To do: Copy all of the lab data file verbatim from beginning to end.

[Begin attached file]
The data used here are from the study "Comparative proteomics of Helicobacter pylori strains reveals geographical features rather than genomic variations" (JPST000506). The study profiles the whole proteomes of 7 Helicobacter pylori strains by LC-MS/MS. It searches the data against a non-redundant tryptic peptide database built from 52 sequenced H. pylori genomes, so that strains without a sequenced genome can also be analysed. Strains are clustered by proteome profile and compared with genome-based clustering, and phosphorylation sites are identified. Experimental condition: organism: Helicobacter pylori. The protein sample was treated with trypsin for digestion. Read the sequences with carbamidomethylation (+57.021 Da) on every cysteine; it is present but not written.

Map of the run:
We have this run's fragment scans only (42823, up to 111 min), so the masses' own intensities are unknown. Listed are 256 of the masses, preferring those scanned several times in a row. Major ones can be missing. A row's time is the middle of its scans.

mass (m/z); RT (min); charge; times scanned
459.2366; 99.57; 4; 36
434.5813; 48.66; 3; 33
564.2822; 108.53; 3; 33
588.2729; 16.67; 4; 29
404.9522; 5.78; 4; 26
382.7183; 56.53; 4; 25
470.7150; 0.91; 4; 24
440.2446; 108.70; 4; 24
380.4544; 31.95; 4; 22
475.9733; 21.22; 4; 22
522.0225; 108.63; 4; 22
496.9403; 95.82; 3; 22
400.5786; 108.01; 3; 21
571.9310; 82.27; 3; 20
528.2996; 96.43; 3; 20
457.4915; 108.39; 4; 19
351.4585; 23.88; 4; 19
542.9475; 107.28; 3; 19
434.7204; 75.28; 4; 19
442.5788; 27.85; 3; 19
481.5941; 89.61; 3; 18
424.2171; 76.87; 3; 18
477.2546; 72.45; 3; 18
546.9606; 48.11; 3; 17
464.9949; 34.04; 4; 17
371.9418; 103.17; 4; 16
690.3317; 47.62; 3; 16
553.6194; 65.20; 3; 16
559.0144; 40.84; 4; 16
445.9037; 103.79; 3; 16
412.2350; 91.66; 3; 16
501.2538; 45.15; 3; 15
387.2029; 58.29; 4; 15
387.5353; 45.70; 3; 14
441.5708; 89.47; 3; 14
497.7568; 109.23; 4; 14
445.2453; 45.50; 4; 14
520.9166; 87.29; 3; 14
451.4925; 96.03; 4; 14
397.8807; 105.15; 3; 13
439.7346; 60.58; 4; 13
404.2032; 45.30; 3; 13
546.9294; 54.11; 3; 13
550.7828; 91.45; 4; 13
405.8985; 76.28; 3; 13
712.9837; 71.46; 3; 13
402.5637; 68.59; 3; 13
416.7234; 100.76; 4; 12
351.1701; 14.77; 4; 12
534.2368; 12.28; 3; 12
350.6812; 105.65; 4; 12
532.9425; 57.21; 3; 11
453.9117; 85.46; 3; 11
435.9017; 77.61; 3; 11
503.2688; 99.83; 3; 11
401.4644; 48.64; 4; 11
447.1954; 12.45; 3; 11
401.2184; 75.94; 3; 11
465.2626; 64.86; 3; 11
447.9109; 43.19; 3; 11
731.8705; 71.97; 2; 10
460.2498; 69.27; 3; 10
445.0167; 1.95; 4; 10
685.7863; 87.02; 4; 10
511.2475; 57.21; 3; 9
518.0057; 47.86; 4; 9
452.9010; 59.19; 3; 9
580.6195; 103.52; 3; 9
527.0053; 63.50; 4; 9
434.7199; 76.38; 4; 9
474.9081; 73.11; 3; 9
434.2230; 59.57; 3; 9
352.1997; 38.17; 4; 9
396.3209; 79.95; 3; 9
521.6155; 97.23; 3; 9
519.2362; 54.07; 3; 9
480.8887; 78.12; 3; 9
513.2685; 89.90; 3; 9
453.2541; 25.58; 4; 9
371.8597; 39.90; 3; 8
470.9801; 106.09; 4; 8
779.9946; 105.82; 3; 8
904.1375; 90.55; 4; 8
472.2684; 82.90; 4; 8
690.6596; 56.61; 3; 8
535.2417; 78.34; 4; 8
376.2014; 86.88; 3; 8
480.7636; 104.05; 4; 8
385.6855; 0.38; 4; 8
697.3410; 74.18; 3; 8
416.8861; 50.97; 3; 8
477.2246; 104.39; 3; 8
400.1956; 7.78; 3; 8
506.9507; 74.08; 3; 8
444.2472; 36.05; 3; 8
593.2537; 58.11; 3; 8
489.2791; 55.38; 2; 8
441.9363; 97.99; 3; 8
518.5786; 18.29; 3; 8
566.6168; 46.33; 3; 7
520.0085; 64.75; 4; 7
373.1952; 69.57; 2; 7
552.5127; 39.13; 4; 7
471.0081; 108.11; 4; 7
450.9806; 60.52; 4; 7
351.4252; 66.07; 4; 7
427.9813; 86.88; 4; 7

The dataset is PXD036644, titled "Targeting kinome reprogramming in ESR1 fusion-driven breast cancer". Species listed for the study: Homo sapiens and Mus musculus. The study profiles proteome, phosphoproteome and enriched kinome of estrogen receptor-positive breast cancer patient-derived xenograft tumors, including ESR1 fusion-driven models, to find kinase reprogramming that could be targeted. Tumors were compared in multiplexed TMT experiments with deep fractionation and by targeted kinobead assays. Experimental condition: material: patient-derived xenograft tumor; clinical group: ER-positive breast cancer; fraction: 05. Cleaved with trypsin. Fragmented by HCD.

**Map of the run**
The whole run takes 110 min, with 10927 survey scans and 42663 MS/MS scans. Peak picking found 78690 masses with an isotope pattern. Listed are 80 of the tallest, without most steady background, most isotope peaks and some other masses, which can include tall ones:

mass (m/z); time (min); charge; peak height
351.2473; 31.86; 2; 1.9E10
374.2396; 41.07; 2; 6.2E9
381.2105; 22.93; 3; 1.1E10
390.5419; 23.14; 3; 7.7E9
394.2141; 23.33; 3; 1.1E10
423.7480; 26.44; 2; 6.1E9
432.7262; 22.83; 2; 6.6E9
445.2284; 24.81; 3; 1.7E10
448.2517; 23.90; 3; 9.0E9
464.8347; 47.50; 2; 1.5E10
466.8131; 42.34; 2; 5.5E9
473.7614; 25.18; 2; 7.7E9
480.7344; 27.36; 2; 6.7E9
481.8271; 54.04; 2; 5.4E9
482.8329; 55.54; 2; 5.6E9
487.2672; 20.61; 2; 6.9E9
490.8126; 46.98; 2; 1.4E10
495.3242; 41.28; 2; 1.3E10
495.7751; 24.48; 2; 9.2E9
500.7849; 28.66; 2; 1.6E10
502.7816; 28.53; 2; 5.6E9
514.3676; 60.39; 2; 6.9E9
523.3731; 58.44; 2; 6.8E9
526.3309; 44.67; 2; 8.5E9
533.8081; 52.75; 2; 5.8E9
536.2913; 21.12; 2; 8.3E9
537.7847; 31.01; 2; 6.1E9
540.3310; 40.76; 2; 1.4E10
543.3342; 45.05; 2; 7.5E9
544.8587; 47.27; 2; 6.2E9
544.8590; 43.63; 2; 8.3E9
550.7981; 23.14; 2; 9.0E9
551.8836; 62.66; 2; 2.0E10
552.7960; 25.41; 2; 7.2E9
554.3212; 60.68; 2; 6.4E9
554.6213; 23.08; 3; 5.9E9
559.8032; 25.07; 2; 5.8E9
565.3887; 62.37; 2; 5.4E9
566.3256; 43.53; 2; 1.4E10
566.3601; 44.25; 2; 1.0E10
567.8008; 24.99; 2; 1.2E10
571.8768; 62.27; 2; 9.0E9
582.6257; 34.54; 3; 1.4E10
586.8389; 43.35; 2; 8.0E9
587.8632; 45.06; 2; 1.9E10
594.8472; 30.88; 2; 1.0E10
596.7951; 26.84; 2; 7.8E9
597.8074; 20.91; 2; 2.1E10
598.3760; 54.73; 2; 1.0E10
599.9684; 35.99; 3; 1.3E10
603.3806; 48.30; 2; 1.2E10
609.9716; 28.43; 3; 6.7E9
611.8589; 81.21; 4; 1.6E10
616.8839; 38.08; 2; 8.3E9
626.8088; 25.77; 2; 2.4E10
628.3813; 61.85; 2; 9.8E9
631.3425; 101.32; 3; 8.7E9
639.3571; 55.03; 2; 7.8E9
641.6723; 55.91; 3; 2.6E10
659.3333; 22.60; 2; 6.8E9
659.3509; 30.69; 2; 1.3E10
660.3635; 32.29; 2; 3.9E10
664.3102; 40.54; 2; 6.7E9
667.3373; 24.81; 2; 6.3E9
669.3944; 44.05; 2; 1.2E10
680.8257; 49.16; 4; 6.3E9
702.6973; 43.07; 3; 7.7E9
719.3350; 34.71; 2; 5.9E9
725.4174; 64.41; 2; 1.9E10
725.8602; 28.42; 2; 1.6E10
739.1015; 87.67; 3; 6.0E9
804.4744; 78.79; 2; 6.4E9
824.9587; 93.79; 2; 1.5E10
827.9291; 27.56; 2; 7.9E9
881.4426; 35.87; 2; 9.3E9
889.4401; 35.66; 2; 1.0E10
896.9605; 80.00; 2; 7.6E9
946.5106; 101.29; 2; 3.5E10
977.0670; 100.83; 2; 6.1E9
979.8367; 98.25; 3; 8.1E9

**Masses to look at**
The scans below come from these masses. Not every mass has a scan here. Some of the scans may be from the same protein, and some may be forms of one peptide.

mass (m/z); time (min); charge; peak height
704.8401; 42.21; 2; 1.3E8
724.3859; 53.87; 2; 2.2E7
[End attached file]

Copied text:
The data used here are from the study "Comparative proteomics of Helicobacter pylori strains reveals geographical features rather than genomic variations" (JPST000506). The study profiles the whole proteomes of 7 Helicobacter pylori strains by LC-MS/MS. It searches the data against a non-redundant tryptic peptide database built from 52 sequenced H. pylori genomes, so that strains without a sequenced genome can also be analysed. Strains are clustered by proteome profile and compared with genome-based clustering, and phosphorylation sites are identified. Experimental condition: organism: Helicobacter pylori. The protein sample was treated with trypsin for digestion. Read the sequences with carbamidomethylation (+57.021 Da) on every cysteine; it is present but not written.

Map of the run:
We have this run's fragment scans only (42823, up to 111 min), so the masses' own intensities are unknown. Listed are 256 of the masses, preferring those scanned several times in a row. Major ones can be missing. A row's time is the middle of its scans.

mass (m/z); RT (min); charge; times scanned
459.2366; 99.57; 4; 36
434.5813; 48.66; 3; 33
564.2822; 108.53; 3; 33
588.2729; 16.67; 4; 29
404.9522; 5.78; 4; 26
382.7183; 56.53; 4; 25
470.7150; 0.91; 4; 24
440.2446; 108.70; 4; 24
380.4544; 31.95; 4; 22
475.9733; 21.22; 4; 22
522.0225; 108.63; 4; 22
496.9403; 95.82; 3; 22
400.5786; 108.01; 3; 21
571.9310; 82.27; 3; 20
528.2996; 96.43; 3; 20
457.4915; 108.39; 4; 19
351.4585; 23.88; 4; 19
542.9475; 107.28; 3; 19
434.7204; 75.28; 4; 19
442.5788; 27.85; 3; 19
481.5941; 89.61; 3; 18
424.2171; 76.87; 3; 18
477.2546; 72.45; 3; 18
546.9606; 48.11; 3; 17
464.9949; 34.04; 4; 17
371.9418; 103.17; 4; 16
690.3317; 47.62; 3; 16
553.6194; 65.20; 3; 16
559.0144; 40.84; 4; 16
445.9037; 103.79; 3; 16
412.2350; 91.66; 3; 16
501.2538; 45.15; 3; 15
387.2029; 58.29; 4; 15
387.5353; 45.70; 3; 14
441.5708; 89.47; 3; 14
497.7568; 109.23; 4; 14
445.2453; 45.50; 4; 14
520.9166; 87.29; 3; 14
451.4925; 96.03; 4; 14
397.8807; 105.15; 3; 13
439.7346; 60.58; 4; 13
404.2032; 45.30; 3; 13
546.9294; 54.11; 3; 13
550.7828; 91.45; 4; 13
405.8985; 76.28; 3; 13
712.9837; 71.46; 3; 13
402.5637; 68.59; 3; 13
416.7234; 100.76; 4; 12
351.1701; 14.77; 4; 12
534.2368; 12.28; 3; 12
350.6812; 105.65; 4; 12
532.9425; 57.21; 3; 11
453.9117; 85.46; 3; 11
435.9017; 77.61; 3; 11
503.2688; 99.83; 3; 11
401.4644; 48.64; 4; 11
447.1954; 12.45; 3; 11
401.2184; 75.94; 3; 11
465.2626; 64.86; 3; 11
447.9109; 43.19; 3; 11
731.8705; 71.97; 2; 10
460.2498; 69.27; 3; 10
445.0167; 1.95; 4; 10
685.7863; 87.02; 4; 10
511.2475; 57.21; 3; 9
518.0057; 47.86; 4; 9
452.9010; 59.19; 3; 9
580.6195; 103.52; 3; 9
527.0053; 63.50; 4; 9
434.7199; 76.38; 4; 9
474.9081; 73.11; 3; 9
434.2230; 59.57; 3; 9
352.1997; 38.17; 4; 9
396.3209; 79.95; 3; 9
521.6155; 97.23; 3; 9
519.2362; 54.07; 3; 9
480.8887; 78.12; 3; 9
513.2685; 89.90; 3; 9
453.2541; 25.58; 4; 9
371.8597; 39.90; 3; 8
470.9801; 106.09; 4; 8
779.9946; 105.82; 3; 8
904.1375; 90.55; 4; 8
472.2684; 82.90; 4; 8
690.6596; 56.61; 3; 8
535.2417; 78.34; 4; 8
376.2014; 86.88; 3; 8
480.7636; 104.05; 4; 8
385.6855; 0.38; 4; 8
697.3410; 74.18; 3; 8
416.8861; 50.97; 3; 8
477.2246; 104.39; 3; 8
400.1956; 7.78; 3; 8
506.9507; 74.08; 3; 8
444.2472; 36.05; 3; 8
593.2537; 58.11; 3; 8
489.2791; 55.38; 2; 8
441.9363; 97.99; 3; 8
518.5786; 18.29; 3; 8
566.6168; 46.33; 3; 7
520.0085; 64.75; 4; 7
373.1952; 69.57; 2; 7
552.5127; 39.13; 4; 7
471.0081; 108.11; 4; 7
450.9806; 60.52; 4; 7
351.4252; 66.07; 4; 7
427.9813; 86.88; 4; 7

The dataset is PXD036644, titled "Targeting kinome reprogramming in ESR1 fusion-driven breast cancer". Species listed for the study: Homo sapiens and Mus musculus. The study profiles proteome, phosphoproteome and enriched kinome of estrogen receptor-positive breast cancer patient-derived xenograft tumors, including ESR1 fusion-driven models, to find kinase reprogramming that could be targeted. Tumors were compared in multiplexed TMT experiments with deep fractionation and by targeted kinobead assays. Experimental condition: material: patient-derived xenograft tumor; clinical group: ER-positive breast cancer; fraction: 05. Cleaved with trypsin. Fragmented by HCD.

**Map of the run**
The whole run takes 110 min, with 10927 survey scans and 42663 MS/MS scans. Peak picking found 78690 masses with an isotope pattern. Listed are 80 of the tallest, without most steady background, most isotope peaks and some other masses, which can include tall ones:

mass (m/z); time (min); charge; peak height
351.2473; 31.86; 2; 1.9E10
374.2396; 41.07; 2; 6.2E9
381.2105; 22.93; 3; 1.1E10
390.5419; 23.14; 3; 7.7E9
394.2141; 23.33; 3; 1.1E10
423.7480; 26.44; 2; 6.1E9
432.7262; 22.83; 2; 6.6E9
445.2284; 24.81; 3; 1.7E10
448.2517; 23.90; 3; 9.0E9
464.8347; 47.50; 2; 1.5E10
466.8131; 42.34; 2; 5.5E9
473.7614; 25.18; 2; 7.7E9
480.7344; 27.36; 2; 6.7E9
481.8271; 54.04; 2; 5.4E9
482.8329; 55.54; 2; 5.6E9
487.2672; 20.61; 2; 6.9E9
490.8126; 46.98; 2; 1.4E10
495.3242; 41.28; 2; 1.3E10
495.7751; 24.48; 2; 9.2E9
500.7849; 28.66; 2; 1.6E10
502.7816; 28.53; 2; 5.6E9
514.3676; 60.39; 2; 6.9E9
523.3731; 58.44; 2; 6.8E9
526.3309; 44.67; 2; 8.5E9
533.8081; 52.75; 2; 5.8E9
536.2913; 21.12; 2; 8.3E9
537.7847; 31.01; 2; 6.1E9
540.3310; 40.76; 2; 1.4E10
543.3342; 45.05; 2; 7.5E9
544.8587; 47.27; 2; 6.2E9
544.8590; 43.63; 2; 8.3E9
550.7981; 23.14; 2; 9.0E9
551.8836; 62.66; 2; 2.0E10
552.7960; 25.41; 2; 7.2E9
554.3212; 60.68; 2; 6.4E9
554.6213; 23.08; 3; 5.9E9
559.8032; 25.07; 2; 5.8E9
565.3887; 62.37; 2; 5.4E9
566.3256; 43.53; 2; 1.4E10
566.3601; 44.25; 2; 1.0E10
567.8008; 24.99; 2; 1.2E10
571.8768; 62.27; 2; 9.0E9
582.6257; 34.54; 3; 1.4E10
586.8389; 43.35; 2; 8.0E9
587.8632; 45.06; 2; 1.9E10
594.8472; 30.88; 2; 1.0E10
596.7951; 26.84; 2; 7.8E9
597.8074; 20.91; 2; 2.1E10
598.3760; 54.73; 2; 1.0E10
599.9684; 35.99; 3; 1.3E10
603.3806; 48.30; 2; 1.2E10
609.9716; 28.43; 3; 6.7E9
611.8589; 81.21; 4; 1.6E10
616.8839; 38.08; 2; 8.3E9
626.8088; 25.77; 2; 2.4E10
628.3813; 61.85; 2; 9.8E9
631.3425; 101.32; 3; 8.7E9
639.3571; 55.03; 2; 7.8E9
641.6723; 55.91; 3; 2.6E10
659.3333; 22.60; 2; 6.8E9
659.3509; 30.69; 2; 1.3E10
660.3635; 32.29; 2; 3.9E10
664.3102; 40.54; 2; 6.7E9
667.3373; 24.81; 2; 6.3E9
669.3944; 44.05; 2; 1.2E10
680.8257; 49.16; 4; 6.3E9
702.6973; 43.07; 3; 7.7E9
719.3350; 34.71; 2; 5.9E9
725.4174; 64.41; 2; 1.9E10
725.8602; 28.42; 2; 1.6E10
739.1015; 87.67; 3; 6.0E9
804.4744; 78.79; 2; 6.4E9
824.9587; 93.79; 2; 1.5E10
827.9291; 27.56; 2; 7.9E9
881.4426; 35.87; 2; 9.3E9
889.4401; 35.66; 2; 1.0E10
896.9605; 80.00; 2; 7.6E9
946.5106; 101.29; 2; 3.5E10
977.0670; 100.83; 2; 6.1E9
979.8367; 98.25; 3; 8.1E9

**Masses to look at**
The scans below come from these masses. Not every mass has a scan here. Some of the scans may be from the same protein, and some may be forms of one peptide.

mass (m/z); time (min); charge; peak height
704.8401; 42.21; 2; 1.3E8
724.3859; 53.87; 2; 2.2E7